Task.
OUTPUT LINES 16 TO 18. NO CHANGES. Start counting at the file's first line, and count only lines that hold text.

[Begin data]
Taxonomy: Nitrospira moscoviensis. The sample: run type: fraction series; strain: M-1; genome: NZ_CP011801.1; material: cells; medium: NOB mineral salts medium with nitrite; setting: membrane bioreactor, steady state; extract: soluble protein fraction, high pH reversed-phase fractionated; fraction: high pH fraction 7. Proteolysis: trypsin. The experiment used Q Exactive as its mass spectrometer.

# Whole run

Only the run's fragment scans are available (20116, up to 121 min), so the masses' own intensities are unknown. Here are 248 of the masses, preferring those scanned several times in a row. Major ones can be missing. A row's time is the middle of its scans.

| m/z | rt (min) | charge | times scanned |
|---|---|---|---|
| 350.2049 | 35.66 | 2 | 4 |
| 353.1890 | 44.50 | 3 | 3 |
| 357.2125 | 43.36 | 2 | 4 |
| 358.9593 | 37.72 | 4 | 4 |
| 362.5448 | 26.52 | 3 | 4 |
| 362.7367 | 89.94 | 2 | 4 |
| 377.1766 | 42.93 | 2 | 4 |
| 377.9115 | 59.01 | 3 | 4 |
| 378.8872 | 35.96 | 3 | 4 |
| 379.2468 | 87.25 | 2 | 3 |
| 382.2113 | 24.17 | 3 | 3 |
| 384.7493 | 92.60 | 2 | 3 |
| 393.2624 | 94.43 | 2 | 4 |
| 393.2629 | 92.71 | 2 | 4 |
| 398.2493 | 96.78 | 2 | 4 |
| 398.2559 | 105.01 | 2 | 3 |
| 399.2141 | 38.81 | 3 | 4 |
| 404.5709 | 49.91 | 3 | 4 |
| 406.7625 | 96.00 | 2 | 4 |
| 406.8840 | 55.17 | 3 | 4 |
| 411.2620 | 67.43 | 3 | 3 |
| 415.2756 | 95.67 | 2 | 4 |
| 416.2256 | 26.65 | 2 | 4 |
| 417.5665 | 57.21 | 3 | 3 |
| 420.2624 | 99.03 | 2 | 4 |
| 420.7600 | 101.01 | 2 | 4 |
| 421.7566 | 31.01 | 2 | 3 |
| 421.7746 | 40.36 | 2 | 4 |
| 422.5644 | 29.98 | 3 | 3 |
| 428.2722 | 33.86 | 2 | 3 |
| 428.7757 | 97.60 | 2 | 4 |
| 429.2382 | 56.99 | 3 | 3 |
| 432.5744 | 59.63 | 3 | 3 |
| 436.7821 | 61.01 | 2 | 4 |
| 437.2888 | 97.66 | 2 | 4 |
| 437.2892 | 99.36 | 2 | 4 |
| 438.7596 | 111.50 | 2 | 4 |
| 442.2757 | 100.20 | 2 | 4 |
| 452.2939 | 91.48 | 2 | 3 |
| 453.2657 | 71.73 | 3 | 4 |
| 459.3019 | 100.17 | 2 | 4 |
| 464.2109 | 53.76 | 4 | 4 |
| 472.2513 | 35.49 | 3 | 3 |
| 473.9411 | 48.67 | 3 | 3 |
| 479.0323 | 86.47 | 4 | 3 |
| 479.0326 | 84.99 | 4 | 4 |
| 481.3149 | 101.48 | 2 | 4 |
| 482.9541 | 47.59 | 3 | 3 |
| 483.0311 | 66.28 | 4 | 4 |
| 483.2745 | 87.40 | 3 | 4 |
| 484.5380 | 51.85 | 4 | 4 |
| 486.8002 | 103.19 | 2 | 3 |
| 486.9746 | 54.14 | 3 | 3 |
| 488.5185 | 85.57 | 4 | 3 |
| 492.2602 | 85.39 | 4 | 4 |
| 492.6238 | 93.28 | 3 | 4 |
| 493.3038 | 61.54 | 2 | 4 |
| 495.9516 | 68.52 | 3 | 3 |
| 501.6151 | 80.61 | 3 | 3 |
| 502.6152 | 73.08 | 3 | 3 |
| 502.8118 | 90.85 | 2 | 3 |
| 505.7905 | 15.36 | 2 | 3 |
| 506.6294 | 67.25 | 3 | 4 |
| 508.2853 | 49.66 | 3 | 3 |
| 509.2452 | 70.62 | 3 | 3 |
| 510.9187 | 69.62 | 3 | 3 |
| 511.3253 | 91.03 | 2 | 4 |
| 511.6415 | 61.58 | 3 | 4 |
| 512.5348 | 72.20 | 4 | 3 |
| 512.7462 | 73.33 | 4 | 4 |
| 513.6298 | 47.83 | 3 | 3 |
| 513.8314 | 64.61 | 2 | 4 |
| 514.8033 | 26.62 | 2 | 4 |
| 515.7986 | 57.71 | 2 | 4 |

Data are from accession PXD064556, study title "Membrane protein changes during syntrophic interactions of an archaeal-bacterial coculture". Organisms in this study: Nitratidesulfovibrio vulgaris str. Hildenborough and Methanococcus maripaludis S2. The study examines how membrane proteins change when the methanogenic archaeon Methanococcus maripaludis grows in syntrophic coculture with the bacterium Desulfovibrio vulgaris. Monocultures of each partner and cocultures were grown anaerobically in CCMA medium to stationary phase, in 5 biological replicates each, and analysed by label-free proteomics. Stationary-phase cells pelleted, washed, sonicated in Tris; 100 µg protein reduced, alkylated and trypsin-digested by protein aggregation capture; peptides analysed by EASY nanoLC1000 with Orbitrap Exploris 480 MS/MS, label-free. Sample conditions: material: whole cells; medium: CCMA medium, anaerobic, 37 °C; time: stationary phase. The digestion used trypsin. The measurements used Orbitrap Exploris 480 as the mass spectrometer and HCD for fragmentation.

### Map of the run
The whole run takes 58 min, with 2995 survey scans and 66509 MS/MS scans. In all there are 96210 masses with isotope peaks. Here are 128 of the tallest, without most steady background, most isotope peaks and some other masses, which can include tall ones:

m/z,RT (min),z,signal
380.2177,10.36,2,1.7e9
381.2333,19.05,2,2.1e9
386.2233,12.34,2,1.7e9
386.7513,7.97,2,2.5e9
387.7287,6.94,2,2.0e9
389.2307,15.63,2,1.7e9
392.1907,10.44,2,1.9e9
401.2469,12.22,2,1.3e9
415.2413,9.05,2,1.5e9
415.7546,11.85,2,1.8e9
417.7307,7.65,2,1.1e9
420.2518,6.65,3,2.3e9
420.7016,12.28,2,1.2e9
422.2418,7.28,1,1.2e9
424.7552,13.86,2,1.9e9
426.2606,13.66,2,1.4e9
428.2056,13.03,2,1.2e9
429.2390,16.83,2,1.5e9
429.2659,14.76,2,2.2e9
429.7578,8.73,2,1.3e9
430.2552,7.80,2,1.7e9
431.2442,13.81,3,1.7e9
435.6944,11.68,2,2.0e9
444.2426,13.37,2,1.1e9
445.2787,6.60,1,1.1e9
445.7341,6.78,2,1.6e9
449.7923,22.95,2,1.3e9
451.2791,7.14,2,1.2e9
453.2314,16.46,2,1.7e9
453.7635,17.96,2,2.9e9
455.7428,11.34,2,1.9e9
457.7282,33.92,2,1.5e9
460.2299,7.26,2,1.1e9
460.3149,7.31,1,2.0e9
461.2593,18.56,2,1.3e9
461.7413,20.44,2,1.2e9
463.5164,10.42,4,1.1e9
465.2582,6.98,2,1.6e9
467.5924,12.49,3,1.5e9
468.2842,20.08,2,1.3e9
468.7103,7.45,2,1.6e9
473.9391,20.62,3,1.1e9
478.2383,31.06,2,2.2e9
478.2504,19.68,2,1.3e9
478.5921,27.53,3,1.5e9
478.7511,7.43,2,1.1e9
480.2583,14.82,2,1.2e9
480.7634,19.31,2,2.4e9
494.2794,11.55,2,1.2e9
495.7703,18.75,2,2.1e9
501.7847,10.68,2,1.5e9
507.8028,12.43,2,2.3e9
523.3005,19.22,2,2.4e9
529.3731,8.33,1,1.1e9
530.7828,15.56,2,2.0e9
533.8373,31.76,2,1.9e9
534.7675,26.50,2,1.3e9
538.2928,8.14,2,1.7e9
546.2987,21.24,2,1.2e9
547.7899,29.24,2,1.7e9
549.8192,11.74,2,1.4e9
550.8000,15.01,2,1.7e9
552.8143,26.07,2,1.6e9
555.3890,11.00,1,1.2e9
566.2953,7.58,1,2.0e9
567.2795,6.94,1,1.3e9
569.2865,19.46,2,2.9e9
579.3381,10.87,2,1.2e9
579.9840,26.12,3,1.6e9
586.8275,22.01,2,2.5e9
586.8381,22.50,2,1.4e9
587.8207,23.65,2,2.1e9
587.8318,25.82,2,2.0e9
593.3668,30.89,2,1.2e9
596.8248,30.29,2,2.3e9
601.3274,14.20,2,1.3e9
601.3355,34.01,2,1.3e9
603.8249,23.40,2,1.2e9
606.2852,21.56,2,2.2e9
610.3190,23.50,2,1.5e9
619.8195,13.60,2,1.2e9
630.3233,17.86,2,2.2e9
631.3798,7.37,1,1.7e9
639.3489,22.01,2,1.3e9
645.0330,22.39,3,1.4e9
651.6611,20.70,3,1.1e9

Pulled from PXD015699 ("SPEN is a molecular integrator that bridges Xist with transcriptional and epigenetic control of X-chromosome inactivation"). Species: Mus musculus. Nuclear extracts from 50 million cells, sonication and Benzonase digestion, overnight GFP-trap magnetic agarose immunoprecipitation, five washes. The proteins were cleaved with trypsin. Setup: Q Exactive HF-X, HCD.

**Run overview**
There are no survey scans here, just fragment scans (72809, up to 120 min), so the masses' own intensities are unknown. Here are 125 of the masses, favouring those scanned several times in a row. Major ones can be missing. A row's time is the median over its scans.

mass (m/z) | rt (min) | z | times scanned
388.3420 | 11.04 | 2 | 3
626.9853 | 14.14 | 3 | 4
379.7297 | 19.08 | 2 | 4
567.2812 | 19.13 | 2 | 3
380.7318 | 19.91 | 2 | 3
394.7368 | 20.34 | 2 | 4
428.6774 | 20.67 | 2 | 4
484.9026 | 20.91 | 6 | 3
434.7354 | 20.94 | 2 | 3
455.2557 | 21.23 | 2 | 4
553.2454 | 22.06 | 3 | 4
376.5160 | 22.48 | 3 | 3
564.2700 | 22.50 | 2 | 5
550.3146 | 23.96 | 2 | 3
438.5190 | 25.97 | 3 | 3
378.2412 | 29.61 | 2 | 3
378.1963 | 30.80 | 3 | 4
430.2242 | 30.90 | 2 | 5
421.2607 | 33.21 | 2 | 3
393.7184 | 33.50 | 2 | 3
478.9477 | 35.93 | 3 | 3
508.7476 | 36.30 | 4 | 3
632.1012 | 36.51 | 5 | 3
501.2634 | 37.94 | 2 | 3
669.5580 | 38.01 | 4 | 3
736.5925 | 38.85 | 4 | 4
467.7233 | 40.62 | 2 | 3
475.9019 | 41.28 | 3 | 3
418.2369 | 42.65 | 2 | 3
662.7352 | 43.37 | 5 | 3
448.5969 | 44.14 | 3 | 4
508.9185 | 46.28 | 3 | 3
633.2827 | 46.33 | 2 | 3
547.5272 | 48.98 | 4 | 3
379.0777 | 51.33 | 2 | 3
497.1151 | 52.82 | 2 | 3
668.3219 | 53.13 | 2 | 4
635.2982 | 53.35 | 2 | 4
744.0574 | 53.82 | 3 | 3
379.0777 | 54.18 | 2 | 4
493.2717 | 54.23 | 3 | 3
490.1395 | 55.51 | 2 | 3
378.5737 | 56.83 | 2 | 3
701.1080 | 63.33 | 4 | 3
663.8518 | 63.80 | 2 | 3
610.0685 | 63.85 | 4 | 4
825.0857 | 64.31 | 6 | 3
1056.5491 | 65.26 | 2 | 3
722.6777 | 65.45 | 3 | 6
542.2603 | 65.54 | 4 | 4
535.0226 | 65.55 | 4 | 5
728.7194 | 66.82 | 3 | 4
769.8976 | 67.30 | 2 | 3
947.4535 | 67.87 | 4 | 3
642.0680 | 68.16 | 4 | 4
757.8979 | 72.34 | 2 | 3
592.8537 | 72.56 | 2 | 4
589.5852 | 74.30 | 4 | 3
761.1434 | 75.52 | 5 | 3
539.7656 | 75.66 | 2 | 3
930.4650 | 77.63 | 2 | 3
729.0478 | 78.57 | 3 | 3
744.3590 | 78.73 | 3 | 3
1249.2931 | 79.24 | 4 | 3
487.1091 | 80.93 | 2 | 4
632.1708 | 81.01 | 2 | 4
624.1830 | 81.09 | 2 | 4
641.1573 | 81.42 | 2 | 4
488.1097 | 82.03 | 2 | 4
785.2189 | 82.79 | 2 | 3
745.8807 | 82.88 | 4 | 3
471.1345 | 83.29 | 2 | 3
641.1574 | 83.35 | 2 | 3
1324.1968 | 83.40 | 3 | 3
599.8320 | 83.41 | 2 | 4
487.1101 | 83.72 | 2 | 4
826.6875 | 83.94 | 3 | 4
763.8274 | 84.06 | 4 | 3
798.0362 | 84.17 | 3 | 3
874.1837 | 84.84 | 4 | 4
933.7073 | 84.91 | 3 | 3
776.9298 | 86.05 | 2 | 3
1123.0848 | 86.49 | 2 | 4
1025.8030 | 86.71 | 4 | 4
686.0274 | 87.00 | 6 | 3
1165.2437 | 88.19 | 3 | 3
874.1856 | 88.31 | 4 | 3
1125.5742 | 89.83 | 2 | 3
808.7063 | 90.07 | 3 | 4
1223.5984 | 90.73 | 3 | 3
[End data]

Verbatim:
| 382.2113 | 24.17 | 3 | 3 |
| 384.7493 | 92.60 | 2 | 3 |
| 393.2624 | 94.43 | 2 | 4 |